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added Gather section
The first step in any research project is to gather all the information and facts you already know. This is a step that is often overlooked yet sets you up to be successful with your family history. The benefit from knowing as much as possible about your family from the beginning is the ability to better recognize your family when you work in the records. Begin with yourself and write down the information from your memory. Gather home records. Home records are documents such as death certificates, obituaries, funeral programs, marriage records, birth certificates and church baptismal records, family bibles, newspaper articles, diaries and journals, letters, scrapbooks and also include family traditions and stories. Ask close relatives what they know and what home records they might have. Reaching out to distant cousins can help you gather information your close family may not know. Try connecting with distant relatives through social media, and public family trees. And remember, it is never too late to gather family information.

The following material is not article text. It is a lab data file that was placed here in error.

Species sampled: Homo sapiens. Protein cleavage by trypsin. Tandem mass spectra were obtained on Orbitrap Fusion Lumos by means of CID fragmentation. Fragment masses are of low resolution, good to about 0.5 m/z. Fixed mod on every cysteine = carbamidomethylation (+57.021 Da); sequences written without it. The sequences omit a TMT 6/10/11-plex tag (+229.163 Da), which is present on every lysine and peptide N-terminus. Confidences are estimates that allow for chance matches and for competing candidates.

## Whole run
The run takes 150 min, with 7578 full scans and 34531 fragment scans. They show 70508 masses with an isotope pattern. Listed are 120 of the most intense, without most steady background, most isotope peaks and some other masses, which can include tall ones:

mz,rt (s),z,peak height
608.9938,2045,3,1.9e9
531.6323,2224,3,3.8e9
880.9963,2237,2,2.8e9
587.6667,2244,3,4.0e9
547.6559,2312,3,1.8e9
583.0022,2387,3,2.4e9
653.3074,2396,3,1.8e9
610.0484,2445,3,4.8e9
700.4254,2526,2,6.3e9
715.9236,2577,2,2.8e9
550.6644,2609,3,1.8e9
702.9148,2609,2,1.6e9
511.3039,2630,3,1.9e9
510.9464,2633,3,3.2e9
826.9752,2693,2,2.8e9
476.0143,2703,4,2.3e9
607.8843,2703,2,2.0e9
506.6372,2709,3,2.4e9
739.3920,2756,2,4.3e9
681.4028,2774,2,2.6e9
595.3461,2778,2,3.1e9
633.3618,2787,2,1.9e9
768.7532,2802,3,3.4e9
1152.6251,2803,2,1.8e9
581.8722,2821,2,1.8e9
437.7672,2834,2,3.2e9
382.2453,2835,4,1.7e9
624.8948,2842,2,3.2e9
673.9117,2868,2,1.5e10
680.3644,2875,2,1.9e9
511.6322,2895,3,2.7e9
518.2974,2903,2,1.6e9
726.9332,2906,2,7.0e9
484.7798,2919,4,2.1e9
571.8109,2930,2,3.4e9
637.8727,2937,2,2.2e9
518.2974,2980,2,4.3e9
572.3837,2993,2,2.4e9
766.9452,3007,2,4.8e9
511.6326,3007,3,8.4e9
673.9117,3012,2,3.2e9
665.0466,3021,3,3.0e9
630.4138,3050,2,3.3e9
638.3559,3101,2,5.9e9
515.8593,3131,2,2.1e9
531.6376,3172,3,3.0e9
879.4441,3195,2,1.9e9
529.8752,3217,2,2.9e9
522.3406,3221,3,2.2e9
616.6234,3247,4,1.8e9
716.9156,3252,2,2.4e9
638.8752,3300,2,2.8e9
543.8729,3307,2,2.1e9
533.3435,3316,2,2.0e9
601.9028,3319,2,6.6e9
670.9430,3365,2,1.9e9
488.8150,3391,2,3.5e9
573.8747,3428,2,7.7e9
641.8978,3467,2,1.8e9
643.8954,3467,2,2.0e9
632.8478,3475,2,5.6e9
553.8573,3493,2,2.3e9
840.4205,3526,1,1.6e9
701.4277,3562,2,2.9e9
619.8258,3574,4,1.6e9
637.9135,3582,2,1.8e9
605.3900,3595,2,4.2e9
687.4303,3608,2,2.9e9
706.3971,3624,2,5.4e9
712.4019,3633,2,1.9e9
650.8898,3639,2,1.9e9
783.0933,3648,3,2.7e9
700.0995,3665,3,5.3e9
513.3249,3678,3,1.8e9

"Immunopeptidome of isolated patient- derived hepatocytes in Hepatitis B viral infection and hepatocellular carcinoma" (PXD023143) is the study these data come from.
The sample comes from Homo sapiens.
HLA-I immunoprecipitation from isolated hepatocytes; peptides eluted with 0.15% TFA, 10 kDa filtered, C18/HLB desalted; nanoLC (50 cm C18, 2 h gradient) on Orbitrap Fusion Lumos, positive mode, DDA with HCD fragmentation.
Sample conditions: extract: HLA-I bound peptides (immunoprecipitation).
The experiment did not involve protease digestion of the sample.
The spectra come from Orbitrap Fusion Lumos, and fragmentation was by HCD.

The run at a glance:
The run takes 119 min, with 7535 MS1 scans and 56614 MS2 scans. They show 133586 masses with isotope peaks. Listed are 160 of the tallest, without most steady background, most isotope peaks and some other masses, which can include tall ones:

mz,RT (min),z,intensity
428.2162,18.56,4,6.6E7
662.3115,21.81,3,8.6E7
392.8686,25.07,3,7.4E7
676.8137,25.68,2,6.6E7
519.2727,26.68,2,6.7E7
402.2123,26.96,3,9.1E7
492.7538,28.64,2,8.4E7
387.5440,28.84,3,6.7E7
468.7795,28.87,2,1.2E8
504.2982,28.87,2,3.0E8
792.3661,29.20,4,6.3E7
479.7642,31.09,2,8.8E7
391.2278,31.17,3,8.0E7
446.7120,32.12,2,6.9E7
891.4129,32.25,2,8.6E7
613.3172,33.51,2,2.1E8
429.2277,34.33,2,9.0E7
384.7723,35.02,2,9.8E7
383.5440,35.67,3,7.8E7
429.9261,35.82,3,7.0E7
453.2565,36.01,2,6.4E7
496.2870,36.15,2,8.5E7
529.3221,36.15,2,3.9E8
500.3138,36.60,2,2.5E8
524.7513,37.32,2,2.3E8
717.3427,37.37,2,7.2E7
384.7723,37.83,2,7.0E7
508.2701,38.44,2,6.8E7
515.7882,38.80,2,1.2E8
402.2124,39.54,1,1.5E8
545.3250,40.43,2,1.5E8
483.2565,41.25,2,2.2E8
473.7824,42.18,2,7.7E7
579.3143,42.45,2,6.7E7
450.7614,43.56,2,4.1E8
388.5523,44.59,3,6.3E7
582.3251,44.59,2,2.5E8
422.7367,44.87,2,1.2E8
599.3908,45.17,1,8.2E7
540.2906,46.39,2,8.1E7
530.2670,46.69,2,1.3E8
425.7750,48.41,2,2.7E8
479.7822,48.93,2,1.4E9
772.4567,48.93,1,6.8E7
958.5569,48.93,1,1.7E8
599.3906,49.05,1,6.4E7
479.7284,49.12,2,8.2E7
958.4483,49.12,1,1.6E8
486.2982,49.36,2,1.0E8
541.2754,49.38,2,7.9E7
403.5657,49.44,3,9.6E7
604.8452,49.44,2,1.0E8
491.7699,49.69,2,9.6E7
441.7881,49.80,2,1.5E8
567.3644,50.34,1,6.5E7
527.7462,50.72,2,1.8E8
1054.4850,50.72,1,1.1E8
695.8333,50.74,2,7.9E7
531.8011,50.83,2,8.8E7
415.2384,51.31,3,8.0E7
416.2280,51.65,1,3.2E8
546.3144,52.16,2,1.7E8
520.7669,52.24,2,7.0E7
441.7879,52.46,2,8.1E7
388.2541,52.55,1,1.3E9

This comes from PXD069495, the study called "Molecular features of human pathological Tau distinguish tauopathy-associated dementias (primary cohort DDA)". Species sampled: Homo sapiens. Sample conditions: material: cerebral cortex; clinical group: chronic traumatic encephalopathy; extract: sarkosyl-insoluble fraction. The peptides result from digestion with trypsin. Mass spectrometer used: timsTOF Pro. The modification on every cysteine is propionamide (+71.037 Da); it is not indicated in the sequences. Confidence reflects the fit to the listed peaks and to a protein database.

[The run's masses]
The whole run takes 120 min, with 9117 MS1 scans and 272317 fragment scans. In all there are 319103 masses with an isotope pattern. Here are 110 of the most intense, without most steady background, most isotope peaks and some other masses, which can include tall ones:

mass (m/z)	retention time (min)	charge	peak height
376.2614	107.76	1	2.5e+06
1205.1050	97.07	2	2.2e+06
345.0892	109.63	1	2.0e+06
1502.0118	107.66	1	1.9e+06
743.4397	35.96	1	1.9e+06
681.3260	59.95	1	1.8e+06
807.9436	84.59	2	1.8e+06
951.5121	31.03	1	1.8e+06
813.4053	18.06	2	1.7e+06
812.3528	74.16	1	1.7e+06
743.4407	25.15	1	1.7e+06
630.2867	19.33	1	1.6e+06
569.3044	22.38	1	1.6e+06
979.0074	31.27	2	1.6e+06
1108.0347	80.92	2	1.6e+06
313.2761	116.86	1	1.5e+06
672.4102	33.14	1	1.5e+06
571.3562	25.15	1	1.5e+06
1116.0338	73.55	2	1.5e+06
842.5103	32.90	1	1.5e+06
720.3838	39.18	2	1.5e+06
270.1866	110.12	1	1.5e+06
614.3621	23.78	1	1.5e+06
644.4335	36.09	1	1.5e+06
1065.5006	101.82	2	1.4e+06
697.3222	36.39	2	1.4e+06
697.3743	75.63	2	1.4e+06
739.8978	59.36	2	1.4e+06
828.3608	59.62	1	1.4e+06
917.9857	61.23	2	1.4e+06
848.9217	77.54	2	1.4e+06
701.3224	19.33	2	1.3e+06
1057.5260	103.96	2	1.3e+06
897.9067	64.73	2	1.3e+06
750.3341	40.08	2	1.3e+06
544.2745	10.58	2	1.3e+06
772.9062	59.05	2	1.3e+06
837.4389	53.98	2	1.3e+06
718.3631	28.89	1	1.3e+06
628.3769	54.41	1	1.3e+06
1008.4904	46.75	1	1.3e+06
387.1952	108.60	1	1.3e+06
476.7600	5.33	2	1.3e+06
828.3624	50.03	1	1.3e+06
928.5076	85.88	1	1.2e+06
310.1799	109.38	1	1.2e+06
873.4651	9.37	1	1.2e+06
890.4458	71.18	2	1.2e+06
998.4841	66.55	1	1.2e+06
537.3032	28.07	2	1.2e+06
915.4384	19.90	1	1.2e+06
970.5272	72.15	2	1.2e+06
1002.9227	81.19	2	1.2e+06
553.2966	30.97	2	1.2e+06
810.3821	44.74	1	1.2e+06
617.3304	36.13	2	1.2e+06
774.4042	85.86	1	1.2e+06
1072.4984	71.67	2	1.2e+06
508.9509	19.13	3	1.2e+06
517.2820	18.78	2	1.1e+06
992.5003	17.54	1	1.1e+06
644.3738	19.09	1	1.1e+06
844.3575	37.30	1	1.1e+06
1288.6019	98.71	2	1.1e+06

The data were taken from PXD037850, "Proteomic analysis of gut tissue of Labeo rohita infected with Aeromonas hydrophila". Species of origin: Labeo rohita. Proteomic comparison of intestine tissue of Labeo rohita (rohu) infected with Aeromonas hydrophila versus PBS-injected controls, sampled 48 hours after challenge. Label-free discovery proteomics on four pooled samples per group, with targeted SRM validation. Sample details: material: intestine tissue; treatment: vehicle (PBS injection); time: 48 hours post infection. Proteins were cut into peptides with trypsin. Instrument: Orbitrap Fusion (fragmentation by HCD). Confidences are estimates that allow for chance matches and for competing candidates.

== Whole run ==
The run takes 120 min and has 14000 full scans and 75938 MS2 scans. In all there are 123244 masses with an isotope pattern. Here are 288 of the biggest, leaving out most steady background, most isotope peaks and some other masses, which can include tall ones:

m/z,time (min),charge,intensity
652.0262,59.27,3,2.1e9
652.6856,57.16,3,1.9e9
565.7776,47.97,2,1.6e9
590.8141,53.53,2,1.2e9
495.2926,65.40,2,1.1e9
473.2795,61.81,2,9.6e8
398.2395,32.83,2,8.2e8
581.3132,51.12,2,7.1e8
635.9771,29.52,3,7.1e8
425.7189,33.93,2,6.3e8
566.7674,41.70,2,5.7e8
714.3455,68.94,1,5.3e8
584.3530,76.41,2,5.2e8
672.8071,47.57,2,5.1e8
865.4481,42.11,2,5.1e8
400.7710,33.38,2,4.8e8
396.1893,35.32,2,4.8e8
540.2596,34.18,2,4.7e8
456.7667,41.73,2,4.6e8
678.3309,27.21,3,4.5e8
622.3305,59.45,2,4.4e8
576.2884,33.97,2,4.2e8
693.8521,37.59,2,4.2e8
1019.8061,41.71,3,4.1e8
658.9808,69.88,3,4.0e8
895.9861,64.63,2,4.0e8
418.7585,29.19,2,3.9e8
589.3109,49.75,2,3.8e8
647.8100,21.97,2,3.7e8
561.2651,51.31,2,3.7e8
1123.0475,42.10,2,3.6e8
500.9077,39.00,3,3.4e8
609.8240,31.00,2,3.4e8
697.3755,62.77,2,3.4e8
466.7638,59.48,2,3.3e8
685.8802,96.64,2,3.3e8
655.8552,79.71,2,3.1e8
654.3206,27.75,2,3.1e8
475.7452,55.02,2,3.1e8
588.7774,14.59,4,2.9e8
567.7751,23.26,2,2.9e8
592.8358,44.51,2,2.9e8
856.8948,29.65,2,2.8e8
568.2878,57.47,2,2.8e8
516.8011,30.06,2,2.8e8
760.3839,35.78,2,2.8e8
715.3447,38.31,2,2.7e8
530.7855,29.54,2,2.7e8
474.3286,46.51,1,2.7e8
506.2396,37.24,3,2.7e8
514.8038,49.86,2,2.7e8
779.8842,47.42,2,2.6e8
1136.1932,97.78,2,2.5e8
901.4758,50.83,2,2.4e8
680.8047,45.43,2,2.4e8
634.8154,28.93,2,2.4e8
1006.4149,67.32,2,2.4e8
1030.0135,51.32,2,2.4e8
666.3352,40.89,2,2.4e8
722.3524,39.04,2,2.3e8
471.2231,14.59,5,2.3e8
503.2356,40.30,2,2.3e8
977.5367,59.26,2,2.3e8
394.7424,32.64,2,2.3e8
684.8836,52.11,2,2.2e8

You may want to have a formal interview with an elderly relative. Oral interviews have never been easier than they are today. You can reach out in person, on the phone or even in a virtual setting. When conducting interviews:
* Set an appointment
* Prepare questions beforehand. You may want to share the questions beforehand too.
* Ask open-ended questions that encourage narrative answers. Stay away from one word answer questions.
* Record the interview with audio or video. The ability to record your relative is right at your fingertips with a smart phone.
* Keep good notes.
* Bring a photo scanner. Your relative might be hesitant to let you borrow photos so come prepare with a portable photo scanner.
Once you have gathered as effectively as possible you will want to organize the material. Label the documents and photos, including from whom you obtained the record. Evaluate what has been gathered and ask the following questions of each record:
* To whom dies this apply?
* What does it mean?
* Does this evidence fit with what I know?
* Is there conflicting information?
* What clues does this give me for future research?
Record the facts in a pedigree chart, genealogy software or in a public tree database. Remember to add the source information and any helpful notes.
'''Additional Resources:'''
*[[Identify What You KnowHow to Start Your Family History]]*[[Gather Family Information]]*[[Oral Personal History]]*[[Creating Oral Histories]]
*[ Research Process - Gather]
*[[Oral Personal History]]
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